Sessile by itself is a disadvantaged condition, which means nowhere to hide. Thus it’s important for plants to stay energetic downside when the static response to invaders occurs. Because the secondary metabolites are maintained in the presence or absence of a threat. The energy resources and primary metabolites would be conserved if the plant responses were inducible and the defenses launched only when it is needed. Traditionally, the plants produce proteinase inhibitors throughout the whole plant when there is a wound response. It is used to bind to the digestive enzymes in the gut of the herbivores. Other molecules like salicylic acid and jasmonic acid also play pivotal roles in the systemic response to the invaders. The specific defense response at the molecular level is the gene-for-gene hypothesis whereby there is a plant resistance gene from plant and a virulence gene from pathogens. The successful binding of the genes is known as a protective hypersensitive response. If there is no binding occurs, the plants succumb to the diseases. Both jasmonic and salicylic acids are inducer that triggers systemic acquired resistance as a wider range of alarm, which allows the plant to respond more quickly to a second attack. Still, it is neither specific nor long-lasting as compared to mammalian responses.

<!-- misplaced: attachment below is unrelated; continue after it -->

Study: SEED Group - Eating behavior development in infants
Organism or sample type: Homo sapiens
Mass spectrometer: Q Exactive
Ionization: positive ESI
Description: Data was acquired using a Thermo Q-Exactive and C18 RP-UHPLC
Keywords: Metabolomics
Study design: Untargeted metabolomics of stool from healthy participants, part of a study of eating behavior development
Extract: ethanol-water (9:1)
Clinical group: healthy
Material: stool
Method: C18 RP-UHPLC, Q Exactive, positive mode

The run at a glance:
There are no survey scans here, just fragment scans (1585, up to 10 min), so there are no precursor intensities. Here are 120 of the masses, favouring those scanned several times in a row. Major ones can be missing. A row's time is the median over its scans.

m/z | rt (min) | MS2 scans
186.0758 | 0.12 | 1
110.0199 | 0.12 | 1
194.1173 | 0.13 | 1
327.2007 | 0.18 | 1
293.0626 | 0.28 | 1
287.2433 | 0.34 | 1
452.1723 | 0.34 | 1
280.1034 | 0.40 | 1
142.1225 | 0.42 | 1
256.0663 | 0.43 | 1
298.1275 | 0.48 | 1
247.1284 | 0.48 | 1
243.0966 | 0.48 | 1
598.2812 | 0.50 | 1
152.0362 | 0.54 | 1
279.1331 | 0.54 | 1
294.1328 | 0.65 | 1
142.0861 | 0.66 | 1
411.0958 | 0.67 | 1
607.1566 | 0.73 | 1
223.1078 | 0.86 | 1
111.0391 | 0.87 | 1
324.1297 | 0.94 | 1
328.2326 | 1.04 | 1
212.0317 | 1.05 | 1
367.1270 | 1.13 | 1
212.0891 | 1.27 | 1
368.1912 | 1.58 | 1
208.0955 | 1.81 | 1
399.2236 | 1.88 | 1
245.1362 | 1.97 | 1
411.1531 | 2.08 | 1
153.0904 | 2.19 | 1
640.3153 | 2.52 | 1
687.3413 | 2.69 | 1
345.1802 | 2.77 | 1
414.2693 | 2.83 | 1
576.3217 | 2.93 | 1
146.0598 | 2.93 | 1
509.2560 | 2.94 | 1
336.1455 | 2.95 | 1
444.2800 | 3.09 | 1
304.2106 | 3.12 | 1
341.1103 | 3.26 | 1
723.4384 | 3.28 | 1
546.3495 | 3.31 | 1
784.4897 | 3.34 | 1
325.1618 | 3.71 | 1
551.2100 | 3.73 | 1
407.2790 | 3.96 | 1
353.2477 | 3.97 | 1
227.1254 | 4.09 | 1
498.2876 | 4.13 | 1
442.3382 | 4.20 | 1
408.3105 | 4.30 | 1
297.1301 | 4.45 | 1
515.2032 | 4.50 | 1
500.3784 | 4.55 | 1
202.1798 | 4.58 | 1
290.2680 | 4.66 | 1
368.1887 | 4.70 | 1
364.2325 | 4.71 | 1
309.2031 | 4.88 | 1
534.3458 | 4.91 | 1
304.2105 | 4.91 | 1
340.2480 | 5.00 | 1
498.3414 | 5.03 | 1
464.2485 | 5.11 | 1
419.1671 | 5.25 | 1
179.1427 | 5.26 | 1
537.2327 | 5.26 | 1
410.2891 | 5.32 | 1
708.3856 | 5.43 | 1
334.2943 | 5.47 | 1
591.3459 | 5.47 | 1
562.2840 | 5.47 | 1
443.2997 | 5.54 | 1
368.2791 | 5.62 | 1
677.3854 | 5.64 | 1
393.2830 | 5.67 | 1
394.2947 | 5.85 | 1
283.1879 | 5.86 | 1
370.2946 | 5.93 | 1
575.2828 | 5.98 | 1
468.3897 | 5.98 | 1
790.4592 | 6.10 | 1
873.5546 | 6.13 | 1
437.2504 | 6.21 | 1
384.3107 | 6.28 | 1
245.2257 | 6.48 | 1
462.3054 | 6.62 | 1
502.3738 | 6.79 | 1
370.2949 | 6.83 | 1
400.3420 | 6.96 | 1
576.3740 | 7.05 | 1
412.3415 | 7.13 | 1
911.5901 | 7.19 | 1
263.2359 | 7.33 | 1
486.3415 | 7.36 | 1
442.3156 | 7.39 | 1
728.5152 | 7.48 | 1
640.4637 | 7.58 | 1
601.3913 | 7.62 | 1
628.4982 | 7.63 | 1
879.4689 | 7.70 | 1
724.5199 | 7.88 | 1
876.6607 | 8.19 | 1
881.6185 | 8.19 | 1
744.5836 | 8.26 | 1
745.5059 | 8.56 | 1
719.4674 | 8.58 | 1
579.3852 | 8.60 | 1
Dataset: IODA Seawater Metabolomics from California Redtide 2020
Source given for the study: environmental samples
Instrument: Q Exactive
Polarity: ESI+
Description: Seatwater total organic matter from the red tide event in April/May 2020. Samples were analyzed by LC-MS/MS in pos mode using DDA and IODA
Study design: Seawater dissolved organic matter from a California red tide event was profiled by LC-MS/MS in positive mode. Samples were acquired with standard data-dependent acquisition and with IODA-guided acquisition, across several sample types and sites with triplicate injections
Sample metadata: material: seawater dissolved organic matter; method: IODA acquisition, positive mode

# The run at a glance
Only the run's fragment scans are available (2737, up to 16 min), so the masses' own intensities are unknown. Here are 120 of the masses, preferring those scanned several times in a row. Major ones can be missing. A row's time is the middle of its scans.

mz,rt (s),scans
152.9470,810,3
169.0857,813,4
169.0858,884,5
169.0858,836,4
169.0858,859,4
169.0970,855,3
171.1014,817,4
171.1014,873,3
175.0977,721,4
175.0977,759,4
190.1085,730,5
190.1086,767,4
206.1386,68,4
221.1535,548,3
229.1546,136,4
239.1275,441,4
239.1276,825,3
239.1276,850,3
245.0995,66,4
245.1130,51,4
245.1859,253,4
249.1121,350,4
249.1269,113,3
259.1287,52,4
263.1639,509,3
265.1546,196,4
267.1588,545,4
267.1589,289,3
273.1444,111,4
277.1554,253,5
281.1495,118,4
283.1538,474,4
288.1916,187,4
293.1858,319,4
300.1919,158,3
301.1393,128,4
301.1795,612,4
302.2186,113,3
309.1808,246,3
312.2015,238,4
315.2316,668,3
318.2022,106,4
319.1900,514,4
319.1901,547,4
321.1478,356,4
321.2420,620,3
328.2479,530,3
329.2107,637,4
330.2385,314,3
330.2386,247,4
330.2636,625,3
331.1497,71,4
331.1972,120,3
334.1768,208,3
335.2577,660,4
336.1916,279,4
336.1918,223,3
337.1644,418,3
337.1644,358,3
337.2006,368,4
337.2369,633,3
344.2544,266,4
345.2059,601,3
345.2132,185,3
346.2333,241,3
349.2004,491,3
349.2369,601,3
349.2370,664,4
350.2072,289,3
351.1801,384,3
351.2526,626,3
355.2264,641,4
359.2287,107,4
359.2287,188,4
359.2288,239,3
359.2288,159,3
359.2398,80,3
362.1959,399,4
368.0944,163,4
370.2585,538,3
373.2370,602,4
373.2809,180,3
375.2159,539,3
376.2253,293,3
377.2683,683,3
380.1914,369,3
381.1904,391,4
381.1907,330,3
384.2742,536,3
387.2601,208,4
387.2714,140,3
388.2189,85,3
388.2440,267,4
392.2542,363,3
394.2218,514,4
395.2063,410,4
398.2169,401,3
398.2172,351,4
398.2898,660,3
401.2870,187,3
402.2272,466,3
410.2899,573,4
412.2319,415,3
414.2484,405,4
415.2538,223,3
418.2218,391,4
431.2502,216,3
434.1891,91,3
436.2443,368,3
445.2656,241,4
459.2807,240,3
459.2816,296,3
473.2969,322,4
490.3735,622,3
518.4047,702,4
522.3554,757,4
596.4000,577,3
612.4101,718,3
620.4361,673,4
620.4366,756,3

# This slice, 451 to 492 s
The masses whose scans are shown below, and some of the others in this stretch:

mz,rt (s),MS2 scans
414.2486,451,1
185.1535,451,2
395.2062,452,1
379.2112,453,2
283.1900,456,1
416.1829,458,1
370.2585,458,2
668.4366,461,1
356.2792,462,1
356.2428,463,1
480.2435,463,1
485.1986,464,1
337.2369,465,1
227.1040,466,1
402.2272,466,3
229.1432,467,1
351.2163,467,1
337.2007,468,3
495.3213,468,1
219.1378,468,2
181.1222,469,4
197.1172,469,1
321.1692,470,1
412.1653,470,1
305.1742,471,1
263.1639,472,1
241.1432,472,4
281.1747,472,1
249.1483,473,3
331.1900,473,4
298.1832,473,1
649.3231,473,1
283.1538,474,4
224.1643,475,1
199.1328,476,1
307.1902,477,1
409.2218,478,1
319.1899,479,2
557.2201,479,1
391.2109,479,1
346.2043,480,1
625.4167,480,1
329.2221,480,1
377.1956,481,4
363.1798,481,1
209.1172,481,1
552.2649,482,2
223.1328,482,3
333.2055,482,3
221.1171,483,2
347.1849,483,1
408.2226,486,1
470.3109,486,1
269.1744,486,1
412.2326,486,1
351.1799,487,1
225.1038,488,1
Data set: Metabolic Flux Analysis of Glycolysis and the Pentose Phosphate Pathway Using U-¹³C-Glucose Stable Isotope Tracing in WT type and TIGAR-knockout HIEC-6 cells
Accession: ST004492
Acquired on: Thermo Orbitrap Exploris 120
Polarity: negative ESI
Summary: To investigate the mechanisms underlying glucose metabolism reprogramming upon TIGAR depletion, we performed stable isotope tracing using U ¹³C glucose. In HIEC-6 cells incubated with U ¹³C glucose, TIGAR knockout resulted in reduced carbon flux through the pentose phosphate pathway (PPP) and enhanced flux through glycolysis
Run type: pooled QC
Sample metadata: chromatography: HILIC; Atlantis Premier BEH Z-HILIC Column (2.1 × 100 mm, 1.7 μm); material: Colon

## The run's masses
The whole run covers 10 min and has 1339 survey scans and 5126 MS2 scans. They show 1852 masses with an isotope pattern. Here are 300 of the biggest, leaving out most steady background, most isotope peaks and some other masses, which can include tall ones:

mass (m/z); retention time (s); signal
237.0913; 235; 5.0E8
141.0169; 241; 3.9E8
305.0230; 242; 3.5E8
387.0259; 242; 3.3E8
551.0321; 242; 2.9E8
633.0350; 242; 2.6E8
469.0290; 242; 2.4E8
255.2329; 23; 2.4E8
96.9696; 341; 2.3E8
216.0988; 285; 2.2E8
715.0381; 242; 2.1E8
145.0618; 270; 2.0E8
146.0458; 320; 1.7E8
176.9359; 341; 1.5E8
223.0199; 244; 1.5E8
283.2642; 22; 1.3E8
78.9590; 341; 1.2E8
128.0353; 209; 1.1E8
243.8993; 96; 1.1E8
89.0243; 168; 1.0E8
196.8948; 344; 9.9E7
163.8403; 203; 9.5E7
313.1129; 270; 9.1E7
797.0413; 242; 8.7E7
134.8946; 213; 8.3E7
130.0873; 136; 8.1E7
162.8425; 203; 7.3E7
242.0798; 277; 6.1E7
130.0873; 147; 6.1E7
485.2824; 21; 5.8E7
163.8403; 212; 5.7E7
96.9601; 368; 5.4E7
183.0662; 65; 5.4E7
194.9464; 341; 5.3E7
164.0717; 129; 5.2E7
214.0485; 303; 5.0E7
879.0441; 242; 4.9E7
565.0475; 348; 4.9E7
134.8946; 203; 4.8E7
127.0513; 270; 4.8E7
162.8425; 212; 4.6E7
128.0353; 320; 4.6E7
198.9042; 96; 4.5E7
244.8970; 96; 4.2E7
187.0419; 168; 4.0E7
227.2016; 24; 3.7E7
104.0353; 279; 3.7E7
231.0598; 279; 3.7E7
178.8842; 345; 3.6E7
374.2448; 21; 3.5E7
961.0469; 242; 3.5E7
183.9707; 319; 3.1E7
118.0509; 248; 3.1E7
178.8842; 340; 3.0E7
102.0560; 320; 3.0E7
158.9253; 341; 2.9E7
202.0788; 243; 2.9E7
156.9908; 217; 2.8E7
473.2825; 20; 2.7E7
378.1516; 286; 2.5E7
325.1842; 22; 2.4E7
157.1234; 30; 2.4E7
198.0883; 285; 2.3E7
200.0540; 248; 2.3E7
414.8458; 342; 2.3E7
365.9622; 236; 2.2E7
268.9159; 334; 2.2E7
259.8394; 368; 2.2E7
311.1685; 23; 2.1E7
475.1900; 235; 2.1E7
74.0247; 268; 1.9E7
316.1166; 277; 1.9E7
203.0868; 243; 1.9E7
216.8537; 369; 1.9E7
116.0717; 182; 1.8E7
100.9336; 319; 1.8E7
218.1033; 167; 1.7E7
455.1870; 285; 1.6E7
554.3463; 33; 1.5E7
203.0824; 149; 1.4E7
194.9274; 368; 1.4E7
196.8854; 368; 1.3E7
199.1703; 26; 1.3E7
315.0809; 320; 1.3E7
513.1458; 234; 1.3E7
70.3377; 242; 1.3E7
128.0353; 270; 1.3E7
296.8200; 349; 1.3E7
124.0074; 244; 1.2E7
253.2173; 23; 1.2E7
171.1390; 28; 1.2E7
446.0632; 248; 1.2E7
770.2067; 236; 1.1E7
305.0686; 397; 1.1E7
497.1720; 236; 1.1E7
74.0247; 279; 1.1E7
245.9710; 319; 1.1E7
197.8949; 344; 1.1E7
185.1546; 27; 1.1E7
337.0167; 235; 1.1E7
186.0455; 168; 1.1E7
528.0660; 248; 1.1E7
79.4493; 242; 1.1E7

At a physiological aspect, plants get stimulated when it is attacked. If there is any diseases infection, the endogenous plant growth regulator like abscisic acid is produced in the response of environmental stresses. It is used to stimulate the abscission region of a particular leaf or branch which allows the plant to shed off the infected part and avoid the spread of the infection. The mechanism is to inhibit the division of cells in the vascular cambium by suspending primary and secondary growth. Plants must be taken in horticultural practices so that they experience less stress thus having lesser concentrations of the toxic compounds in their system. Moreover, it is essential to provide sufficient nutrients for the plants to keep them healthy as they are feasible to diseases when they are not healthy. Infected plants are suggested to be sanitized by burning to prevent and reduce the spread of the diseases in a whole plantation. Soil sanitization also important to reduce the loss to the minimum. With biotechnology, many crops are now genetic modified to resist the diseases that saved the troubles of the farmers.